I'm not Honda fan, but I seriously doubt they'd do that, since fuel efficiency is such an important part of their reputation.
1) Nothing can increase airflow into the engine unless it's forced induction, a cam change, a piston change, or some serious pulse-wave tuning. The best you can hope for with a filter, intake, muffler or exhaust change is to unimpede the air flow in and out of the motor. In other words, the motor is pulling against these restrictions but there is a limit to how much it can pull in if you completely remove them (volumetric efficiency).
The significance here is that increasing the capability of the filter to flow air doesn't make the engine draw in more air. It doesn't effect mpg or power unless the filter it replaces was damaged or clogged.
A brand new OEM air filter flows just as good as a brand new K&N. In fact, the OEM paper air filter is designed to be able to flow more air than the engine demands even at low altitude. The benefit to the K&N is that it continues to flow at this level over a period of time while the OEM filter's flow quickly tapers off as it gets dirty.
The major problem with the K&N oiled filter design is that the oil gets past the filter and fouls up your intake tube, throttle body, intake manifold, IAT sensor, and intake valves. If the oil makes it's way to your MAP sensor then you will need a new one. You could argue that people are over-oiling the filter and I wont dispute that. But if that is the case then it is an extremely common occurrence. I must have been over-oiling mine then. I can tell you that it is not only my own experience speaking here. Ask anyone that does maintenance on vehicles and regularly encounters K&N filters.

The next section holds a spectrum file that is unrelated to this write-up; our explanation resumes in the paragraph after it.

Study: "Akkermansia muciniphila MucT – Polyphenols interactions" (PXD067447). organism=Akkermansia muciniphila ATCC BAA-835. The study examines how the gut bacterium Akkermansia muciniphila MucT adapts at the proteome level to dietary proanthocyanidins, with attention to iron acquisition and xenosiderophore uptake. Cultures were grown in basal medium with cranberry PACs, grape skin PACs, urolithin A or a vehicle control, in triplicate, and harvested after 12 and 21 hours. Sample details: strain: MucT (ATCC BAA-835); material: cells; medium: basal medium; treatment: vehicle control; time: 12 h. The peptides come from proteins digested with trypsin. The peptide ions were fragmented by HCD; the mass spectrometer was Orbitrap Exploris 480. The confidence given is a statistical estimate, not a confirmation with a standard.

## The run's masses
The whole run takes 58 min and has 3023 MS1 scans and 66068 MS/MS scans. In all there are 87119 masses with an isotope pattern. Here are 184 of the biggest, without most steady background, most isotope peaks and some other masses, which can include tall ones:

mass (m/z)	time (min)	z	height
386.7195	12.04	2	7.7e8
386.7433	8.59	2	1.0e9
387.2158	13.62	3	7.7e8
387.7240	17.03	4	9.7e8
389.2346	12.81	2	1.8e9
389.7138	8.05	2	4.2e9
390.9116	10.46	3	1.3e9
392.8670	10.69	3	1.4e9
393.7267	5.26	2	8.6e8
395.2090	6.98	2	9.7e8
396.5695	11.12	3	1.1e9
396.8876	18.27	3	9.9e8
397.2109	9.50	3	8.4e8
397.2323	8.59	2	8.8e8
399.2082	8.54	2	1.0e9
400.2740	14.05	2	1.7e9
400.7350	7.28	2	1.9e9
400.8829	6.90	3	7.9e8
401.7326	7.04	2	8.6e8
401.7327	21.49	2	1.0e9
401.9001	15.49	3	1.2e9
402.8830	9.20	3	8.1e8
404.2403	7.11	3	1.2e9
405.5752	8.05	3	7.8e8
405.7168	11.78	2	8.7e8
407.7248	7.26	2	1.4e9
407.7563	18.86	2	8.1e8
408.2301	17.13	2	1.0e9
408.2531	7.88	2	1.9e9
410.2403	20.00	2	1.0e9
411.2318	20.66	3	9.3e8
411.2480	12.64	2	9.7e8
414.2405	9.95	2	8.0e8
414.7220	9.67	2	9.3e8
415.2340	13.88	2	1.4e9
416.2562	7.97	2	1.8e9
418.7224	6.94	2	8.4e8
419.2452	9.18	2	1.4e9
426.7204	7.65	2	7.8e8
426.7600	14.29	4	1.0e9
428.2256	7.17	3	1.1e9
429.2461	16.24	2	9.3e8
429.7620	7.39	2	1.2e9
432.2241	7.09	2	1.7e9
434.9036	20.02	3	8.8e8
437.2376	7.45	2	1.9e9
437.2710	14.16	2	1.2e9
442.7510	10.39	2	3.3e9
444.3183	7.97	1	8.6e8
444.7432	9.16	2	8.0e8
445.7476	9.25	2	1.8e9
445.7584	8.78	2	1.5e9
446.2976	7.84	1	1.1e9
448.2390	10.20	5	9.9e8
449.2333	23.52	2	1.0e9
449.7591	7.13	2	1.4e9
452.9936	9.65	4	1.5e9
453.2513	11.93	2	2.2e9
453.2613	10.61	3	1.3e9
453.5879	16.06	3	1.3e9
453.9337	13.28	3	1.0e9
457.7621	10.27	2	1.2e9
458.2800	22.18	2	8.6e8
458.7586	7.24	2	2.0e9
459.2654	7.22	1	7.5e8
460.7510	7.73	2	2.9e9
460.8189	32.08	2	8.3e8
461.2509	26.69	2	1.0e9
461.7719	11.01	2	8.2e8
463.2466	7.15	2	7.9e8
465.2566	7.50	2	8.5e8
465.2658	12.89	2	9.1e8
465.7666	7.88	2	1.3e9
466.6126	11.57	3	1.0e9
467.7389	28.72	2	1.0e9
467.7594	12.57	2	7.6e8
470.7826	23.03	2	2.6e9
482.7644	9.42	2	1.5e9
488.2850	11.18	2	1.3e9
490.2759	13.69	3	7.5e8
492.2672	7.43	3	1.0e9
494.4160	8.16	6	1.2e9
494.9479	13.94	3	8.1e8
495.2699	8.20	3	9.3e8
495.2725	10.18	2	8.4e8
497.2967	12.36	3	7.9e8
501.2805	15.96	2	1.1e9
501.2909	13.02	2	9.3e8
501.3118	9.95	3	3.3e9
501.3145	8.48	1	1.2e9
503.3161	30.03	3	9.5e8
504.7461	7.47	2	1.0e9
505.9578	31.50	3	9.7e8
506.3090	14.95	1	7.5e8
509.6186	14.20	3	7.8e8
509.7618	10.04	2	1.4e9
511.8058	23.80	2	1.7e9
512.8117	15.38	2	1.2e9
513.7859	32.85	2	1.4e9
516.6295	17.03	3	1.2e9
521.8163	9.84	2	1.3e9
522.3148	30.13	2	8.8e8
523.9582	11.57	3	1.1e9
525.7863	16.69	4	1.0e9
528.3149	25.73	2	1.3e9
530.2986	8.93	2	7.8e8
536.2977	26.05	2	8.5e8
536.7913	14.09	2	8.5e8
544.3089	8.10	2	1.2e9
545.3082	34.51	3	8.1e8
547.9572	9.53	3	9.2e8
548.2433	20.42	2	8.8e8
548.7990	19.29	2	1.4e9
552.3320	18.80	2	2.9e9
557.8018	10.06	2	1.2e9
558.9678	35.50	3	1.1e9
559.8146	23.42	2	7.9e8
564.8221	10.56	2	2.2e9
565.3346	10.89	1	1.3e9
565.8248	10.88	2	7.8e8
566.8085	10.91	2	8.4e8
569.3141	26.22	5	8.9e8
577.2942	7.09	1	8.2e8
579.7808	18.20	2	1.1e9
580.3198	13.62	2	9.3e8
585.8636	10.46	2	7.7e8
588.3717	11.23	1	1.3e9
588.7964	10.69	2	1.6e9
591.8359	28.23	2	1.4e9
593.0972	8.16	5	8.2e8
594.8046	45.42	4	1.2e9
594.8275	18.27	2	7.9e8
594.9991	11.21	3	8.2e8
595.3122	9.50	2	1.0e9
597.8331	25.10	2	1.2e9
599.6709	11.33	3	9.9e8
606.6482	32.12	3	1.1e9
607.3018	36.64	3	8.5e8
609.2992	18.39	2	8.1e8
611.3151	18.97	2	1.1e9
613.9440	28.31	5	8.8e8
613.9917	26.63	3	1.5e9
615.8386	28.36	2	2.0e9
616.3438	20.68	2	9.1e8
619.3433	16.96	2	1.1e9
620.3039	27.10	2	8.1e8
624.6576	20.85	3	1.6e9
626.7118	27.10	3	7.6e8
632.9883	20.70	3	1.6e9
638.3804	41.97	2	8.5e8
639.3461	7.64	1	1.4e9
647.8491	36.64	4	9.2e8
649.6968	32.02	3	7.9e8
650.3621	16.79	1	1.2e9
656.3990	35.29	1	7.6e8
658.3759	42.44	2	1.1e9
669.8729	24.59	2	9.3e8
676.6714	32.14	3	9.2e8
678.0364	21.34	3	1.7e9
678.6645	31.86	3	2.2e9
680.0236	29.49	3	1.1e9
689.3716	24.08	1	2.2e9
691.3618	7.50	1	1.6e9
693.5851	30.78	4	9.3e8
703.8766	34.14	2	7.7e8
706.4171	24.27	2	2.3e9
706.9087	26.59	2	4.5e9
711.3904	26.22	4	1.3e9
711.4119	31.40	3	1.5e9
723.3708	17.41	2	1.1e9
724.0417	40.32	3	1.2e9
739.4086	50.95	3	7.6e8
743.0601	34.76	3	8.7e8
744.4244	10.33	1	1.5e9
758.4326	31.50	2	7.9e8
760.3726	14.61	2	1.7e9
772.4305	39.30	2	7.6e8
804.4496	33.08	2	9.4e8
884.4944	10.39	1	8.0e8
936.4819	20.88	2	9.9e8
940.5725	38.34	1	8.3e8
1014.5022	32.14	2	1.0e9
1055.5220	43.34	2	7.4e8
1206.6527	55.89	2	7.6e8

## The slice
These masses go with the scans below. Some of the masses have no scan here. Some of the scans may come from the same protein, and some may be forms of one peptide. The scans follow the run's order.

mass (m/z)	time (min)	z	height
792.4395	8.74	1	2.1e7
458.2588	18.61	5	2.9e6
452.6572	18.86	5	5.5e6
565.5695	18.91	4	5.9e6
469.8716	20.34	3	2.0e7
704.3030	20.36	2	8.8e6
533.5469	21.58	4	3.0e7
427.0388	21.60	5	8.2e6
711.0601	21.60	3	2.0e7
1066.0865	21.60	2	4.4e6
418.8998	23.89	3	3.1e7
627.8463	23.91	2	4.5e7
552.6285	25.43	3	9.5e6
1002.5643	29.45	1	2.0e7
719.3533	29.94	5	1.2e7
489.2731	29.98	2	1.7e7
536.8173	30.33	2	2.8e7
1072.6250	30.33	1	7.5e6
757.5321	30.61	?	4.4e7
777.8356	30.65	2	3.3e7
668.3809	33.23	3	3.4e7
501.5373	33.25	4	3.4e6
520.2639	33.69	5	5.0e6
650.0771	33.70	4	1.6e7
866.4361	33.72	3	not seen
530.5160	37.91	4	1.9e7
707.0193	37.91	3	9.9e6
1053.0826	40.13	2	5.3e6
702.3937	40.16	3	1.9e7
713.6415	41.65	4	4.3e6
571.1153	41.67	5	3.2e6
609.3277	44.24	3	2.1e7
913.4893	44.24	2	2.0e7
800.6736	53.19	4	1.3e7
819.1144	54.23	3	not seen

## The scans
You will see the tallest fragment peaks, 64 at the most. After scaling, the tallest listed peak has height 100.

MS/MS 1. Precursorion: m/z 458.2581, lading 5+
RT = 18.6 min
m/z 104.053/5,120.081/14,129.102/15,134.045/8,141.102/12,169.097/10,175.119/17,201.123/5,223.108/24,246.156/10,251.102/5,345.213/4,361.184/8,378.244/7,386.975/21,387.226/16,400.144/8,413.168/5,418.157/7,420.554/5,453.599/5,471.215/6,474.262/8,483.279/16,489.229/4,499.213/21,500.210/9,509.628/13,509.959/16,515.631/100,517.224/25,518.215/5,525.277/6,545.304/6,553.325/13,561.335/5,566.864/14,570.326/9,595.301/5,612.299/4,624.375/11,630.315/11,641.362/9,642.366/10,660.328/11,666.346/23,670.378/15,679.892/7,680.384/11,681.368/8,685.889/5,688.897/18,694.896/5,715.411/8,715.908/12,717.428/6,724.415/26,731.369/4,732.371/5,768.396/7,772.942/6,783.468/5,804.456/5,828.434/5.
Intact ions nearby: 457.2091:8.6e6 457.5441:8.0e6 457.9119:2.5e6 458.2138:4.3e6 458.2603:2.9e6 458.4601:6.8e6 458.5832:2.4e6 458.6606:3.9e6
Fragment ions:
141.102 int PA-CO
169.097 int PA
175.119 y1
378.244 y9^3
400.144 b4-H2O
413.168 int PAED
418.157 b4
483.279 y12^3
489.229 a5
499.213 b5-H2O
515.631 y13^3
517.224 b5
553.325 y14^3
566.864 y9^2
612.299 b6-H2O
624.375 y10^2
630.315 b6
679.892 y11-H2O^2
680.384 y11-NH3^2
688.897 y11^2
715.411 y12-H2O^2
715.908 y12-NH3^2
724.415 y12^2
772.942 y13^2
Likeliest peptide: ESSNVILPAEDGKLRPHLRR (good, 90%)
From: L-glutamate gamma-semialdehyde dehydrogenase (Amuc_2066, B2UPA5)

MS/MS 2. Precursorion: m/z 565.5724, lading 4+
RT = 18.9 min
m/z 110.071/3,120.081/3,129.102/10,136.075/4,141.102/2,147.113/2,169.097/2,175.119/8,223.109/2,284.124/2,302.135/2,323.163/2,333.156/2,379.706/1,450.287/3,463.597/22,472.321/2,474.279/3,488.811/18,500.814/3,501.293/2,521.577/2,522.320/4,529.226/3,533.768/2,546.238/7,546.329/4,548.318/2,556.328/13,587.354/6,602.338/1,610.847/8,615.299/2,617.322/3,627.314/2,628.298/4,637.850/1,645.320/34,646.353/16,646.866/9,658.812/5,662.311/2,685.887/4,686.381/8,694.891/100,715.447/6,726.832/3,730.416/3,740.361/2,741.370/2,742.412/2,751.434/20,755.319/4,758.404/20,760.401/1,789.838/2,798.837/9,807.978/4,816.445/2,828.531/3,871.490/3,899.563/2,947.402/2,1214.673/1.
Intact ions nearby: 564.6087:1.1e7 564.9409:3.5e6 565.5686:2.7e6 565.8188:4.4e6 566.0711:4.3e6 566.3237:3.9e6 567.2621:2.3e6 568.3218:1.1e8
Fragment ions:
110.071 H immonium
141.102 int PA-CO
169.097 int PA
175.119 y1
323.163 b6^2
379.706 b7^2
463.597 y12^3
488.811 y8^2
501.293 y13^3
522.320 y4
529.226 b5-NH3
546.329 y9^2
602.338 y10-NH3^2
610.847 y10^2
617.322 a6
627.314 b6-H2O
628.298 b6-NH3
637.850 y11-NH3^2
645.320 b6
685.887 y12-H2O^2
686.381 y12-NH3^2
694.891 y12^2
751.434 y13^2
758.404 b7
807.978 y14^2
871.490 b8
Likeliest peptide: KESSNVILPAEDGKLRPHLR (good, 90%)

This problem with the oiled filter design is what lead AEM to abandon it in favor of a new dry filter design that filters better and lasts longer.
2) It shouldn't surprise you one bit that Honda or any manufacturer would choose a cheaper maintenance part at the expense of power, economy, even long term durability. The air filter is not the only example of this on a Honda. The cost difference far outweighs the benefit. Not only in the initial production but also throughout the warranty period.
The VX was released in 1991 (in Japan, a year later in the US), which means that it was developed even earlier than that. At that time there really was no proven better means of filtering the air than a paper air filter. Certainly not a cost-effective one. Paper was and continues to be the best balance of air filtration and flow. You simply oversize the filter to allow for an adequate flow margin.
*The case of the intake tube (not so much on the VX) and the exhaust is a little different because there were other compromises made in their design. Namely, noise reduction. The VX would not have sold as well if Honda increased the FE by 4-5 mpg and power output by 4-5 hp if it meant that the intake made the sucking/scraping sound inherent in the CAI design and the loud/raspy exhaust sound inherent in the free flowing design.
A couple mpg and a couple hp is not going to affect a manufacturer's reputation as much as a loud, obnoxious vehicle.
I used an Amsoil foam filter in my 98 3.9 V6 Dakota. It didn't have a Mass Airflow Sensor, hence never an oil fouling problem. The inside of the airbox was disgusting after 10 years, but the engine did last 623,000 miles.
Today I use the Amsoil Ea Air Filter. Why? Removes smaller dirt and still allows better breathing than any other air filter.
I use and talk about, but don't sell Amsoil.
Who is shatto?
06 4.7 Tundra replaced a 98 Dakota 3.9.
623,000 miles on original engine and transmission, using Amsoil by-pass filters and lubrication.